Low uptake negates fears beneficiaries and daughters being pushed into free scheme, says minister's office.
Only 35 women took up the Government's offer of free long-term contraception for beneficiaries in the first five months - far short of the number expected.
Last July, Social Development Minister Paula Bennett announced the Government would pay for female beneficiaries and their daughters aged 16-19 to get long-term contraception such as an implant, intra-uterine device or the Depo Provera injection.
She set aside $1 million over four years for the policy - enough to fund thousands of grants covering doctors' fees and contraceptive costs each year.
However, in its first five months from the end of July to the end of December only 35 women took it up.
Ms Bennett said she was not troubled by the low uptake.
"It's going as I'd expected. We're not promoting it so there hasn't been significant uptake, but we're looking at advertising it more so people are aware it's available."
The free contraception was available for teenage beneficiaries for the first two months and available for all women on benefits from October. It was also available for the dependent daughters aged 16 to 19 of beneficiaries, although none took it up in the first five months.
The information released under the Official Information Act revealed that six of the women who did get the grant were from Auckland, 13 from Canterbury and one from Wellington. Intra-uterine devices such as Multiload, and implants such as Jadelle were most popular while only three women opted for the three-monthly Depo Provera injections instead.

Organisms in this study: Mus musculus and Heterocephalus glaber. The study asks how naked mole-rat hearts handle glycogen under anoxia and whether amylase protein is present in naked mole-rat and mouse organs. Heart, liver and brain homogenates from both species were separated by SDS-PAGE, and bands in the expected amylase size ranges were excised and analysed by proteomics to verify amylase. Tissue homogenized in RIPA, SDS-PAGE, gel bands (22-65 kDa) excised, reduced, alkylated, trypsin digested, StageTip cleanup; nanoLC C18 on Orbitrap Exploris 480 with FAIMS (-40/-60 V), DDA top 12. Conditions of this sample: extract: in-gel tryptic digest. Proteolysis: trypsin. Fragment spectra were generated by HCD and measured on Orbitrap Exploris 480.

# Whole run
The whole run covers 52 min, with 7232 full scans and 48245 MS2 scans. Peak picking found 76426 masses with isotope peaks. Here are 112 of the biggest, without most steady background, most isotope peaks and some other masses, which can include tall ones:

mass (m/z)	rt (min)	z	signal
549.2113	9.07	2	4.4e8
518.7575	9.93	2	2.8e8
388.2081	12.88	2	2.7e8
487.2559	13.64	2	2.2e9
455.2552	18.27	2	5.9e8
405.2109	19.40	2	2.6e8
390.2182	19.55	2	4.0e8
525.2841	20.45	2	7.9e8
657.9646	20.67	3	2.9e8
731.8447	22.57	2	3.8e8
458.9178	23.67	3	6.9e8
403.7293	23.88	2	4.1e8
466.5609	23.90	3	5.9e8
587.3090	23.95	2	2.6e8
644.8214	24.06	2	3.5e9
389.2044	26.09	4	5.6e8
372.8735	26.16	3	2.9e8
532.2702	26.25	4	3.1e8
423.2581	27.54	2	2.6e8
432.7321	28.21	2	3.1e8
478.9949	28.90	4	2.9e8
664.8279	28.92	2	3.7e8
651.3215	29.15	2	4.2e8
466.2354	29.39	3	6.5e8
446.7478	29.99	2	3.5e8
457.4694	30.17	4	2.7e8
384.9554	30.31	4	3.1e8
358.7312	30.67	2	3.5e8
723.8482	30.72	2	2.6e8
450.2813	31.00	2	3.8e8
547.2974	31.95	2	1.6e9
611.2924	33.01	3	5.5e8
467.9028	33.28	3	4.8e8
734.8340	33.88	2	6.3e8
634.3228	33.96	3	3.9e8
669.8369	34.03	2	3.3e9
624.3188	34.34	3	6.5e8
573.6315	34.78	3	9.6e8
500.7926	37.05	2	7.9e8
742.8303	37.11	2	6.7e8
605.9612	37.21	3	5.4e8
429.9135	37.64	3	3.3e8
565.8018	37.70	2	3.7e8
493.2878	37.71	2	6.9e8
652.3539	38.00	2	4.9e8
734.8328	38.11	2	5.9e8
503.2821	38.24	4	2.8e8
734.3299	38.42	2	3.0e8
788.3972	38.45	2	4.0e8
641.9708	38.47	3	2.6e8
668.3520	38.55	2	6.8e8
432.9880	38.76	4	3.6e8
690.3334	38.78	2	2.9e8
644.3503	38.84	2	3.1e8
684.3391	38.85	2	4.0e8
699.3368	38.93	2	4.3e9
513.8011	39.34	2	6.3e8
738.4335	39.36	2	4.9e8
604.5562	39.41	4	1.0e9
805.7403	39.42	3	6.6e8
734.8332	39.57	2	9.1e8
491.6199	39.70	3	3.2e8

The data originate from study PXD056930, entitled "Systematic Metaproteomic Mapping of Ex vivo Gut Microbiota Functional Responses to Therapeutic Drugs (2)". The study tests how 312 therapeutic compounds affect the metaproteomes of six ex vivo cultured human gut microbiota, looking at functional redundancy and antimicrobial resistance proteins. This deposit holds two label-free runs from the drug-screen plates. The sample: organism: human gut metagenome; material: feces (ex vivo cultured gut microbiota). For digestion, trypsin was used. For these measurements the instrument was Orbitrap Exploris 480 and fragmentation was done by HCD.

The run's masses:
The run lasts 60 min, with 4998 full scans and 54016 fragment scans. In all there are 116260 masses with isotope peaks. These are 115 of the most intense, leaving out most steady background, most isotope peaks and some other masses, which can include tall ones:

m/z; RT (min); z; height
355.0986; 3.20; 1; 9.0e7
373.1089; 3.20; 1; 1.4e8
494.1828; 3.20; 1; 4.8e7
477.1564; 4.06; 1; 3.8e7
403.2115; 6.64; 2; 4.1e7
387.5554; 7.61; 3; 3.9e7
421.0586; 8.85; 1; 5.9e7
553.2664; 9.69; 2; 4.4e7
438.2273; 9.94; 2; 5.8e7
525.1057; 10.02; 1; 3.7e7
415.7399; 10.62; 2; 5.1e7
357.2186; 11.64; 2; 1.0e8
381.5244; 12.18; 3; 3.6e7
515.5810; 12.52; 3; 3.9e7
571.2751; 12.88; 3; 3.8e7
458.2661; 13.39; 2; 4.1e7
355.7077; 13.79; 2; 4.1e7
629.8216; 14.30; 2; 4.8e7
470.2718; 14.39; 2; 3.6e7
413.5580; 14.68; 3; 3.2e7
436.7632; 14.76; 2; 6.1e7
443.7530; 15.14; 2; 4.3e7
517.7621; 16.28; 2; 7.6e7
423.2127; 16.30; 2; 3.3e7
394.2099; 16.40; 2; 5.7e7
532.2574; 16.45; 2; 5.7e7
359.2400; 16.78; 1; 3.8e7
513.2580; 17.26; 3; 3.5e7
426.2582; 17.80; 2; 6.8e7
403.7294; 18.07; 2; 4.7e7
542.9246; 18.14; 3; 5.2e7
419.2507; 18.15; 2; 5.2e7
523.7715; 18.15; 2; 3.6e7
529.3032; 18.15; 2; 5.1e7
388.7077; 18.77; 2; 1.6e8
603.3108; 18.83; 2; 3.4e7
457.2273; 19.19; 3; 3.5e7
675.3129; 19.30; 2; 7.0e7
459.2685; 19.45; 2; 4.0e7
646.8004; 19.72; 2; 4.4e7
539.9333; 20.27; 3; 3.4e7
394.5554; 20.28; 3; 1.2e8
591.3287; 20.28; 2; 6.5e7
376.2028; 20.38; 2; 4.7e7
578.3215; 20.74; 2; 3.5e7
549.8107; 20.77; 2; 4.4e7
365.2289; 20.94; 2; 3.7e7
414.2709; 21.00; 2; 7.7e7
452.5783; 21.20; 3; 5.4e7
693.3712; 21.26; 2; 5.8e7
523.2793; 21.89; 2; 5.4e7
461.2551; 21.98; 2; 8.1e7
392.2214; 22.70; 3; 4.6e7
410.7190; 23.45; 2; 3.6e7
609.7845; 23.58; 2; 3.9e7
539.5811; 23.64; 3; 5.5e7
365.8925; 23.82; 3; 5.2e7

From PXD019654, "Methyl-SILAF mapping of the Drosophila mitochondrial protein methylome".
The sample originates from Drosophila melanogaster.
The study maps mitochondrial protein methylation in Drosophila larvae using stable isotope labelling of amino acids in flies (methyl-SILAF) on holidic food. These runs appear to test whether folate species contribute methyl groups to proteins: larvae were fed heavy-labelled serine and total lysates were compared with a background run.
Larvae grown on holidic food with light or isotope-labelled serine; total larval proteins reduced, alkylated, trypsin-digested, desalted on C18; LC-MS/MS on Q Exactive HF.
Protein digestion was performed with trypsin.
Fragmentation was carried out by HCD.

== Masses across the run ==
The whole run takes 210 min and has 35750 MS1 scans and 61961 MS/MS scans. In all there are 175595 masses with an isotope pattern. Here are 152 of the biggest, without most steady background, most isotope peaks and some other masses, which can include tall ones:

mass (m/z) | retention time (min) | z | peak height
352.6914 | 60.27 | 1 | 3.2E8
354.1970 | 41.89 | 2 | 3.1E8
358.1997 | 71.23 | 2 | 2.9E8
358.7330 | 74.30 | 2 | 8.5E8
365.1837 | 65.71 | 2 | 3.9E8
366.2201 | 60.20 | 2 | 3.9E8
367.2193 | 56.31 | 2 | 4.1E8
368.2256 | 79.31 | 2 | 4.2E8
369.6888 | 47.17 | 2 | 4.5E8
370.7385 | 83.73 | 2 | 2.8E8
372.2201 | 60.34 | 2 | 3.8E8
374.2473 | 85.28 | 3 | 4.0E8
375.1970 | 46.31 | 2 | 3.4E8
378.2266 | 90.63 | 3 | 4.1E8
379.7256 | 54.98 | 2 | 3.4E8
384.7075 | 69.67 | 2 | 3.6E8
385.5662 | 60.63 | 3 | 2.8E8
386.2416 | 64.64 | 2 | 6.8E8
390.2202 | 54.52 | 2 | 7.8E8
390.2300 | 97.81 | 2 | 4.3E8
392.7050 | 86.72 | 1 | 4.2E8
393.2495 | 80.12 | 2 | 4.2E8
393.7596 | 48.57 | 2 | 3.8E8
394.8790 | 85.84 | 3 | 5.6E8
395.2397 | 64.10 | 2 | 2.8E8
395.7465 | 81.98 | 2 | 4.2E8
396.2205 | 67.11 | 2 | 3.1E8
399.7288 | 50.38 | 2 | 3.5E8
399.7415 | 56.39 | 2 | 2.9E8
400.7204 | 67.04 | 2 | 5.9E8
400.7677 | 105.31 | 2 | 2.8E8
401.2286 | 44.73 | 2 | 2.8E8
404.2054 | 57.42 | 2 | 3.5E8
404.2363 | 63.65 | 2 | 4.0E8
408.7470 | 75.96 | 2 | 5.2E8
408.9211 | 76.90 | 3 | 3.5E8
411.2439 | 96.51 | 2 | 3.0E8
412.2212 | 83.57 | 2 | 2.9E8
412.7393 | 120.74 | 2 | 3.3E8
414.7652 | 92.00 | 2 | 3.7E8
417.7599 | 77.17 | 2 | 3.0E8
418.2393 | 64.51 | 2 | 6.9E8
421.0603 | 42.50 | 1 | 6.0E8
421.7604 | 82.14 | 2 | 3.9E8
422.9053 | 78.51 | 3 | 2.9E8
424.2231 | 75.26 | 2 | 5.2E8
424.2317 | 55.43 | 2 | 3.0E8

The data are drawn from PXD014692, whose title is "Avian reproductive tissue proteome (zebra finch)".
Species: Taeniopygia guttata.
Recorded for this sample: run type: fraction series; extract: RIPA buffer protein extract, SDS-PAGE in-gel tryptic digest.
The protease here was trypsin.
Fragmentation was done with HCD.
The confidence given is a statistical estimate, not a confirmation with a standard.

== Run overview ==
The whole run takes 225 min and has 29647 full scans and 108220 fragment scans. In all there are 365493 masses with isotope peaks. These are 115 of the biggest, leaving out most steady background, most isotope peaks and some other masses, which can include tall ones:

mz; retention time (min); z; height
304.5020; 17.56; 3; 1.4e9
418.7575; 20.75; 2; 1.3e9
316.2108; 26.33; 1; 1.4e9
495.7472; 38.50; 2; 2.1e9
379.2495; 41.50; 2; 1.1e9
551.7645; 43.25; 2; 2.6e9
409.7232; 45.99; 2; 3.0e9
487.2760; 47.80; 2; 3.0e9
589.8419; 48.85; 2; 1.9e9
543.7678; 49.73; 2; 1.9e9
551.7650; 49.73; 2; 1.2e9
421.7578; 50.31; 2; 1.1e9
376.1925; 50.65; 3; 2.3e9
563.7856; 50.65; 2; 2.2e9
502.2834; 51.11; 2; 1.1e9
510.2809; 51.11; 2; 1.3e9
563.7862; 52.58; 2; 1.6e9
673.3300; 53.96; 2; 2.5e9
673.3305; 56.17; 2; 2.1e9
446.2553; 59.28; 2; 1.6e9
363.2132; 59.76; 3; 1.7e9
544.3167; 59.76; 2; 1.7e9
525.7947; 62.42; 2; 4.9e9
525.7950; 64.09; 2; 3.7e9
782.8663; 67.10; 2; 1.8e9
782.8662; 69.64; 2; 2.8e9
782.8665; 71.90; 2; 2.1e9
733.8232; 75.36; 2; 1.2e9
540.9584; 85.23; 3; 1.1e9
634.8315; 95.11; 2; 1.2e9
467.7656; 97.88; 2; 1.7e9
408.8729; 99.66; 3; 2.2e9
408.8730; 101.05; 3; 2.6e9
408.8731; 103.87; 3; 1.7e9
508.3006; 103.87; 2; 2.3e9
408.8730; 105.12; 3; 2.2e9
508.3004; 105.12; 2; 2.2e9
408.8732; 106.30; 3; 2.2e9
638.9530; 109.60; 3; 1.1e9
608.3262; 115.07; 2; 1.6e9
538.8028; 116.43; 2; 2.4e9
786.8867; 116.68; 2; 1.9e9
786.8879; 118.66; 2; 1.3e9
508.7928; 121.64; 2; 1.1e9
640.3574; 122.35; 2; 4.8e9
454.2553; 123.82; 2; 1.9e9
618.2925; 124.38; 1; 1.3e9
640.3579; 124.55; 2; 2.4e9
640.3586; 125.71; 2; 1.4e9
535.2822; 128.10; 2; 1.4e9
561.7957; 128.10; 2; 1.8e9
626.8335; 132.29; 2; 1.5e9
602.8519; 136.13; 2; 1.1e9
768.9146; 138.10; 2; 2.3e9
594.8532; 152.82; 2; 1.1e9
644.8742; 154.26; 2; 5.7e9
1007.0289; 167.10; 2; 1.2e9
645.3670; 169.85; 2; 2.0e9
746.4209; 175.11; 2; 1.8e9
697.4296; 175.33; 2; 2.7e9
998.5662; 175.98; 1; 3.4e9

At the time it was announced, the contraceptives policy was criticised by some beneficiary advocates concerned Work and Income would pressure beneficiaries to take up the option.
A spokeswoman for Ms Bennett said while Work and Income provided information about it if asked, it did not actively promote it. Green Party co-leader Metiria Turei - who had described the policy as attempted state control of the womb - said she was surprised Work and Income had not been more proactive given the emphasis Ms Bennett had given it.
However, the low uptake did indicate women were not being pressured to take it up, which was pleasing.
"Our primary concern was that the Government was going to use women's financial insecurity as a lever for particular contraceptive decisions, as opposed to providing support when they needed to meet health costs. If women are not being bullied into that, that's good."
Labour's social development spokeswoman Jacinda Ardern said a free contraceptive scheme should be run through an organisation like Family Planning rather than Work and Income.
From July 31 to December 31 2012:
* 35 women got grants for long-term contraception.
* 13 were from Canterbury, six from Auckland, and one from Wellington.
* 15 got intra-uterine devices, such as Multiload (lasts 5-8 years).
* 17 got implants, such as Jadelle (lasts for 3-5 years).
* 3 got the Depo Provera injection, (lasts three months).